But first, a note on alignment. For a character to take ranks in monk, a character must be any lawful alignment. However, a character who becomes nonlawful does not lose any monk abilities . A druid is restricted to neutral alignments only, and if they take a non neutral alignment(LG,LE,CG,CE) they lose all their powers. This means that to take monk levels after you already have druid levels, you need to be lawful neutral. I can’t really rate this as it matters from table to table, but this could mean a drastic alignment shift-say from neutral good to lawful neutral. Going about this depends on your table and DM, so keep this in mind when dipping monk after you have druid levels. However, once you have your monk levels, you can go back to being any neutral alignment. You could even start 1st level lawful good or lawful evil; both being able to find middle ground at lawful neutral, or “breaking free” of the monastic traditions to be neutral good or neutral evil. The easiest way to avoid this is take monk as your 1st level, stick around for 2nd level if you want, then druid the rest of the way. Or just be lawful neutral and stay that way.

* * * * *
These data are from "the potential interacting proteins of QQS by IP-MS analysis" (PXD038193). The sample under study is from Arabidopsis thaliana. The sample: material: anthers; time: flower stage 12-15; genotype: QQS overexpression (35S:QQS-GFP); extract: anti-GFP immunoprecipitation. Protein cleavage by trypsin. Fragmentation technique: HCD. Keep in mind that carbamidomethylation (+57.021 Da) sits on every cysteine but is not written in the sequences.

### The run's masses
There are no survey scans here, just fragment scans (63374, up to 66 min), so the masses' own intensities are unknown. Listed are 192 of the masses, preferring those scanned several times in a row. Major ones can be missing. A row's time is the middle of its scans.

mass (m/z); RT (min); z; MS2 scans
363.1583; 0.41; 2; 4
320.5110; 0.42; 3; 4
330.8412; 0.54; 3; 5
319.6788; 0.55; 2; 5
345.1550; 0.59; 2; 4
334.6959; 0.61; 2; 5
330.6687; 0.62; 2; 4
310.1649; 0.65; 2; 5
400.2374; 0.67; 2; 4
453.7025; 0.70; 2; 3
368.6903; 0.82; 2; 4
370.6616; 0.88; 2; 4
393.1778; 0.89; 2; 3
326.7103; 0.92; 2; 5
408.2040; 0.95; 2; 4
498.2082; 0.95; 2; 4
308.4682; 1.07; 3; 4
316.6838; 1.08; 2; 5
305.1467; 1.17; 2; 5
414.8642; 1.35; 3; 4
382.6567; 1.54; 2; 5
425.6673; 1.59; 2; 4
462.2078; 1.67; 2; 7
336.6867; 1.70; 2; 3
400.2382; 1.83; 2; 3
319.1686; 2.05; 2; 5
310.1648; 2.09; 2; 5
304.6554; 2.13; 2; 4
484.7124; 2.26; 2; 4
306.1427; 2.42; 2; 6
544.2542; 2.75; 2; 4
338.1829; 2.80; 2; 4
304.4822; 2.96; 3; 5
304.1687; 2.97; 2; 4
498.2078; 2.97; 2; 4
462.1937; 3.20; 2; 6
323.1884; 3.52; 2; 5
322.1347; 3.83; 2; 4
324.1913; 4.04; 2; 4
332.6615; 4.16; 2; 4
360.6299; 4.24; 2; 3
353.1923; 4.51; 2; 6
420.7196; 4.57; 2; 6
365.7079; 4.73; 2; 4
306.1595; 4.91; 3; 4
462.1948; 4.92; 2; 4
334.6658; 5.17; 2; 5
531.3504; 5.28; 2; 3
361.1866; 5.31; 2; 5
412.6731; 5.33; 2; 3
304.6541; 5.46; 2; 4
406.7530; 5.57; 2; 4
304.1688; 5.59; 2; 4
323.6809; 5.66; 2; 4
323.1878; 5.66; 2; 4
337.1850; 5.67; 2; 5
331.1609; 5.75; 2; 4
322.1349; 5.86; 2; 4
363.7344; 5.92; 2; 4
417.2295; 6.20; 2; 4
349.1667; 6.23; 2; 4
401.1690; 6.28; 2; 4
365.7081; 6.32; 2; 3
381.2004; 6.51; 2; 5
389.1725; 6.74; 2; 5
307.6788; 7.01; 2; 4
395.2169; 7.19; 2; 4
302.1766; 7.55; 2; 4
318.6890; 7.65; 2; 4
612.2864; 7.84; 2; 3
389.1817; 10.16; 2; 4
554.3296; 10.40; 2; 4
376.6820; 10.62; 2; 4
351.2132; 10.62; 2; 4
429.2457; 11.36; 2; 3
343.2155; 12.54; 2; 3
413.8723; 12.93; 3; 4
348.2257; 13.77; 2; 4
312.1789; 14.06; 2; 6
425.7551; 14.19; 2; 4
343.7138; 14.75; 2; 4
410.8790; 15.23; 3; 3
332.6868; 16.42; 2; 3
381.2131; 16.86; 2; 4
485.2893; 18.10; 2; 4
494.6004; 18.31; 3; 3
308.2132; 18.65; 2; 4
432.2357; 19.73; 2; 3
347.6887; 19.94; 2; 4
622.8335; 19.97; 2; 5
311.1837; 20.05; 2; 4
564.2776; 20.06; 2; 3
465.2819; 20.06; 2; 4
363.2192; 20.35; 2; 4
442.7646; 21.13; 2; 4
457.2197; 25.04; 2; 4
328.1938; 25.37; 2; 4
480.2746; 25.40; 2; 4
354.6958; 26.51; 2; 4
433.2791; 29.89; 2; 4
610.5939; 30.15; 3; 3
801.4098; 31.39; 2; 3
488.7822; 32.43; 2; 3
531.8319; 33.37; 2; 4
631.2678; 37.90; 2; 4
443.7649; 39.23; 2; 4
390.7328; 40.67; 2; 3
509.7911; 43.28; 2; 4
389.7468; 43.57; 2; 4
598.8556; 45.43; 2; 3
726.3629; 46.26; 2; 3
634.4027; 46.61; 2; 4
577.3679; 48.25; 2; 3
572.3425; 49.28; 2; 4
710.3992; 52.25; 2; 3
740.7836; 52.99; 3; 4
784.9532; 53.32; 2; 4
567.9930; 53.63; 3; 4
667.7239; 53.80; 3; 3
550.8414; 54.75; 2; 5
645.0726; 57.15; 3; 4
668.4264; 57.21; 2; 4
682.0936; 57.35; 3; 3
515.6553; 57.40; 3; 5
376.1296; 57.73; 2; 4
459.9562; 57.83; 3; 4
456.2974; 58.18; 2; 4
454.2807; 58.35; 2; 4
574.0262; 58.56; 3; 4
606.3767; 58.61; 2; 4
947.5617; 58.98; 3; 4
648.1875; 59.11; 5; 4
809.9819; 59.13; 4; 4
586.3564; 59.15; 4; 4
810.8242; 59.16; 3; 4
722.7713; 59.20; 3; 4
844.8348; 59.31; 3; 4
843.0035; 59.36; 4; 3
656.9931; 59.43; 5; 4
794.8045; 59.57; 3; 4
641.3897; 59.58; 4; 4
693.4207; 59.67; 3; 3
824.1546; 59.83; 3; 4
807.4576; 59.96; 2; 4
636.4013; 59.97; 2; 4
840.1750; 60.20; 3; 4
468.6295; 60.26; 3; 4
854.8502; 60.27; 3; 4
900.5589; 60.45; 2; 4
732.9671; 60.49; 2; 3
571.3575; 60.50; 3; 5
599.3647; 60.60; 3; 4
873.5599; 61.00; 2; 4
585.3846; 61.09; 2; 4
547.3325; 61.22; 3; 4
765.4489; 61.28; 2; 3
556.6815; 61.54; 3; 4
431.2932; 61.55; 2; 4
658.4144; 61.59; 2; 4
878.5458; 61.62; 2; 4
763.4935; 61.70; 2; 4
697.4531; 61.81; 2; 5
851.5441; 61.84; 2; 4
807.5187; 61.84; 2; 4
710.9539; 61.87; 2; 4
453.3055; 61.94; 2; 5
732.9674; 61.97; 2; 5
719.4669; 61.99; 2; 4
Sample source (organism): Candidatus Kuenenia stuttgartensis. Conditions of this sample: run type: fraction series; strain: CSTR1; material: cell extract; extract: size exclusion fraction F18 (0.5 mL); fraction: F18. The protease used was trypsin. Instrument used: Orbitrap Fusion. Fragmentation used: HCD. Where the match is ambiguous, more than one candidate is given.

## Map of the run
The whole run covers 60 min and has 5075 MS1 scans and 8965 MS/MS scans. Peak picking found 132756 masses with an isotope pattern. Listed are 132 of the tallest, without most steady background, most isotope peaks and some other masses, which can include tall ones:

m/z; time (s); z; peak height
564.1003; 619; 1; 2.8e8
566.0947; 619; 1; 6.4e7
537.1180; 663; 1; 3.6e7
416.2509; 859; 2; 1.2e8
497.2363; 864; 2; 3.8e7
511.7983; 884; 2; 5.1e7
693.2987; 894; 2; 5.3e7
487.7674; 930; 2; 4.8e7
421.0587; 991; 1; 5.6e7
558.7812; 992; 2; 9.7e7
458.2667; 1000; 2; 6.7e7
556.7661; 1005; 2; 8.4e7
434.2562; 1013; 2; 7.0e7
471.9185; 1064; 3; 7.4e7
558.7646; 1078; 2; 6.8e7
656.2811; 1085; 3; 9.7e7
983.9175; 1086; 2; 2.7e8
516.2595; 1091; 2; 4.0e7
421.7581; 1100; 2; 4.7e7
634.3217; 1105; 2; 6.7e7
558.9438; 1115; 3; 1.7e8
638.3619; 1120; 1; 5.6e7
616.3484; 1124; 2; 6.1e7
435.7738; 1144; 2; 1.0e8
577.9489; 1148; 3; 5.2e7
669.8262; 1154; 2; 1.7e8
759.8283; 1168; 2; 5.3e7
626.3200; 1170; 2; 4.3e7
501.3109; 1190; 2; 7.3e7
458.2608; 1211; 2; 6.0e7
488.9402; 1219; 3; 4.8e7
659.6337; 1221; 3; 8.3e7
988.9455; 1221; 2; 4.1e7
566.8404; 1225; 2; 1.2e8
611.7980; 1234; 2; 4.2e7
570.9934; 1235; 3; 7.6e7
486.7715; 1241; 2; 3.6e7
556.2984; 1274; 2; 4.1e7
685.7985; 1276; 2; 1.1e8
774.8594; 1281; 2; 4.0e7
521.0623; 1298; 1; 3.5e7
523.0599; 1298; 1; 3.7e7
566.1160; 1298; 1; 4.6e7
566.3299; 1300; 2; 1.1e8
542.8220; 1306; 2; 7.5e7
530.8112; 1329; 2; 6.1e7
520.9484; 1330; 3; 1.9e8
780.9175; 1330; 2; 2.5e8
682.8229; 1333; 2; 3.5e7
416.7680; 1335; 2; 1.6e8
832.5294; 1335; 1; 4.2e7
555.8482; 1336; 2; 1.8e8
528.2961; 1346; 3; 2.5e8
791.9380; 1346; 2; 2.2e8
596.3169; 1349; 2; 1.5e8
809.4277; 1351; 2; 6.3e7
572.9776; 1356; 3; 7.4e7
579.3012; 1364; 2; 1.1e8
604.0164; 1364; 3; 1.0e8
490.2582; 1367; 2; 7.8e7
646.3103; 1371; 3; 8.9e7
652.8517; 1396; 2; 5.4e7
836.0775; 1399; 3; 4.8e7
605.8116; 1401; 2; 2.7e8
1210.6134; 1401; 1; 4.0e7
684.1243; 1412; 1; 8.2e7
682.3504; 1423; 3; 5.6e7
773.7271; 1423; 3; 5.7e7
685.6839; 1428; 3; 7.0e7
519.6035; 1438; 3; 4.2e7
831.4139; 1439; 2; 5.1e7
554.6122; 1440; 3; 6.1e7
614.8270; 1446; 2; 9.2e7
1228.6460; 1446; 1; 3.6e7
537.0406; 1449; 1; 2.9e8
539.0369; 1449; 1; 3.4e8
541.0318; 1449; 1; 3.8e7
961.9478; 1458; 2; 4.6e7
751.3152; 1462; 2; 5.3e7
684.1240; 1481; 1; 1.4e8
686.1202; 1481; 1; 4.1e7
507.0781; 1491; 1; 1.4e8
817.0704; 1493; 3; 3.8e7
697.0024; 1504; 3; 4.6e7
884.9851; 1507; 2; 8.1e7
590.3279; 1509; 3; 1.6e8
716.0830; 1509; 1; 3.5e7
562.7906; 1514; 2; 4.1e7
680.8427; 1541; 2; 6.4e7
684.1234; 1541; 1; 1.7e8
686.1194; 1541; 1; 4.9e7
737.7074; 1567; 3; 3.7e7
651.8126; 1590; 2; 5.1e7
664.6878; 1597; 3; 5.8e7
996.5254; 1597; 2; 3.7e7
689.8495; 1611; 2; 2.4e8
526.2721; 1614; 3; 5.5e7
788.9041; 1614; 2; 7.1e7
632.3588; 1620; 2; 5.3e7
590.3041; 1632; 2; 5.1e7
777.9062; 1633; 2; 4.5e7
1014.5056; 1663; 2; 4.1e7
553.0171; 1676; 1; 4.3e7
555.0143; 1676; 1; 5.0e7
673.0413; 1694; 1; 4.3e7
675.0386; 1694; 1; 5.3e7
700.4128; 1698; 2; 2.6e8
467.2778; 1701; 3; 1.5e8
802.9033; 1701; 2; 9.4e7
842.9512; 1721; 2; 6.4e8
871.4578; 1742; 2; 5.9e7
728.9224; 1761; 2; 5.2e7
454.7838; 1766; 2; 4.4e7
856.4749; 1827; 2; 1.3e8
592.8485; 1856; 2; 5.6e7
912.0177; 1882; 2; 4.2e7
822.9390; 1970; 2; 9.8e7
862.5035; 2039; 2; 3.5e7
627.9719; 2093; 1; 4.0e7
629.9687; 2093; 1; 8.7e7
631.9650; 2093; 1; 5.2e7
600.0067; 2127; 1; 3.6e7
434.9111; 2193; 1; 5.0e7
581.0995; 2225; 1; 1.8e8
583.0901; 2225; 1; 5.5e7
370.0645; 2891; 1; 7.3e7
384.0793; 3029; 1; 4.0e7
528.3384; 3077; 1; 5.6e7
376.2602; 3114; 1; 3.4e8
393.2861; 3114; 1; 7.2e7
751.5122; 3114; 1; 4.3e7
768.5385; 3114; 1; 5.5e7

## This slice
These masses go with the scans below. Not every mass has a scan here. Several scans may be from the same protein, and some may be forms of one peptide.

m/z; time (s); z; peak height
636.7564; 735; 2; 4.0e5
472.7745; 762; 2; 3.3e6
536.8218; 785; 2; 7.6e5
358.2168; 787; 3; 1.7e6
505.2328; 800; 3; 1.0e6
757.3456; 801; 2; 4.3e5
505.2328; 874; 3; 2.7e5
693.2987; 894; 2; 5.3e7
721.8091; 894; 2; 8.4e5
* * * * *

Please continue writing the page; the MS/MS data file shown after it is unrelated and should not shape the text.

Note: The ratings I provide factor in wealth by level, feat progression etc. Overall, it is better for Wild Mystics to multiclass early, and Spirit of the Beast to Multiclass late.
Level 1 (SotB) In addition to avoiding a lot of the alignment problems (unless you are LN) monk is a frontloaded class that grows bad with age. Likewise, level 1 greatly favors martials in both enemy potential and caster weakness. There is a downside as your spell progression and wild shape will fall behind from the get go, but you will always have monk abilities to carry you until you get your better level spells. Wild Mystics are pretty meh at level 1, while a SotB can handle themselves far better. But having monk abilities to help fight is still great.
Levels 2/3-5/6 (SotB) These are probably the worst levels to dabble in the monastic ways. You are jonesing for your 3rd level spells and wild shape, at level 5 and level 6, respectively. Wild shape is just too useful to either druid style, and 1-3 level spells are your workhorses for a good part of the game. These are the levels where both druids can shine decently well, without any monk
Level 7 (SotB) Not only do you have wild shape, but you also have the money to afford a decent headband of wisdom and a druids vestment. So you will still have decent wild shapes, and damn good armor. A +1 wild suit of armor is going to cost more than a +4 headband of inspired wisdom, which nets you better AC since you should have a wisdom score of at least 14. 4th level spells are a bit underwhelming and can wait, particularly when you have a lot of options.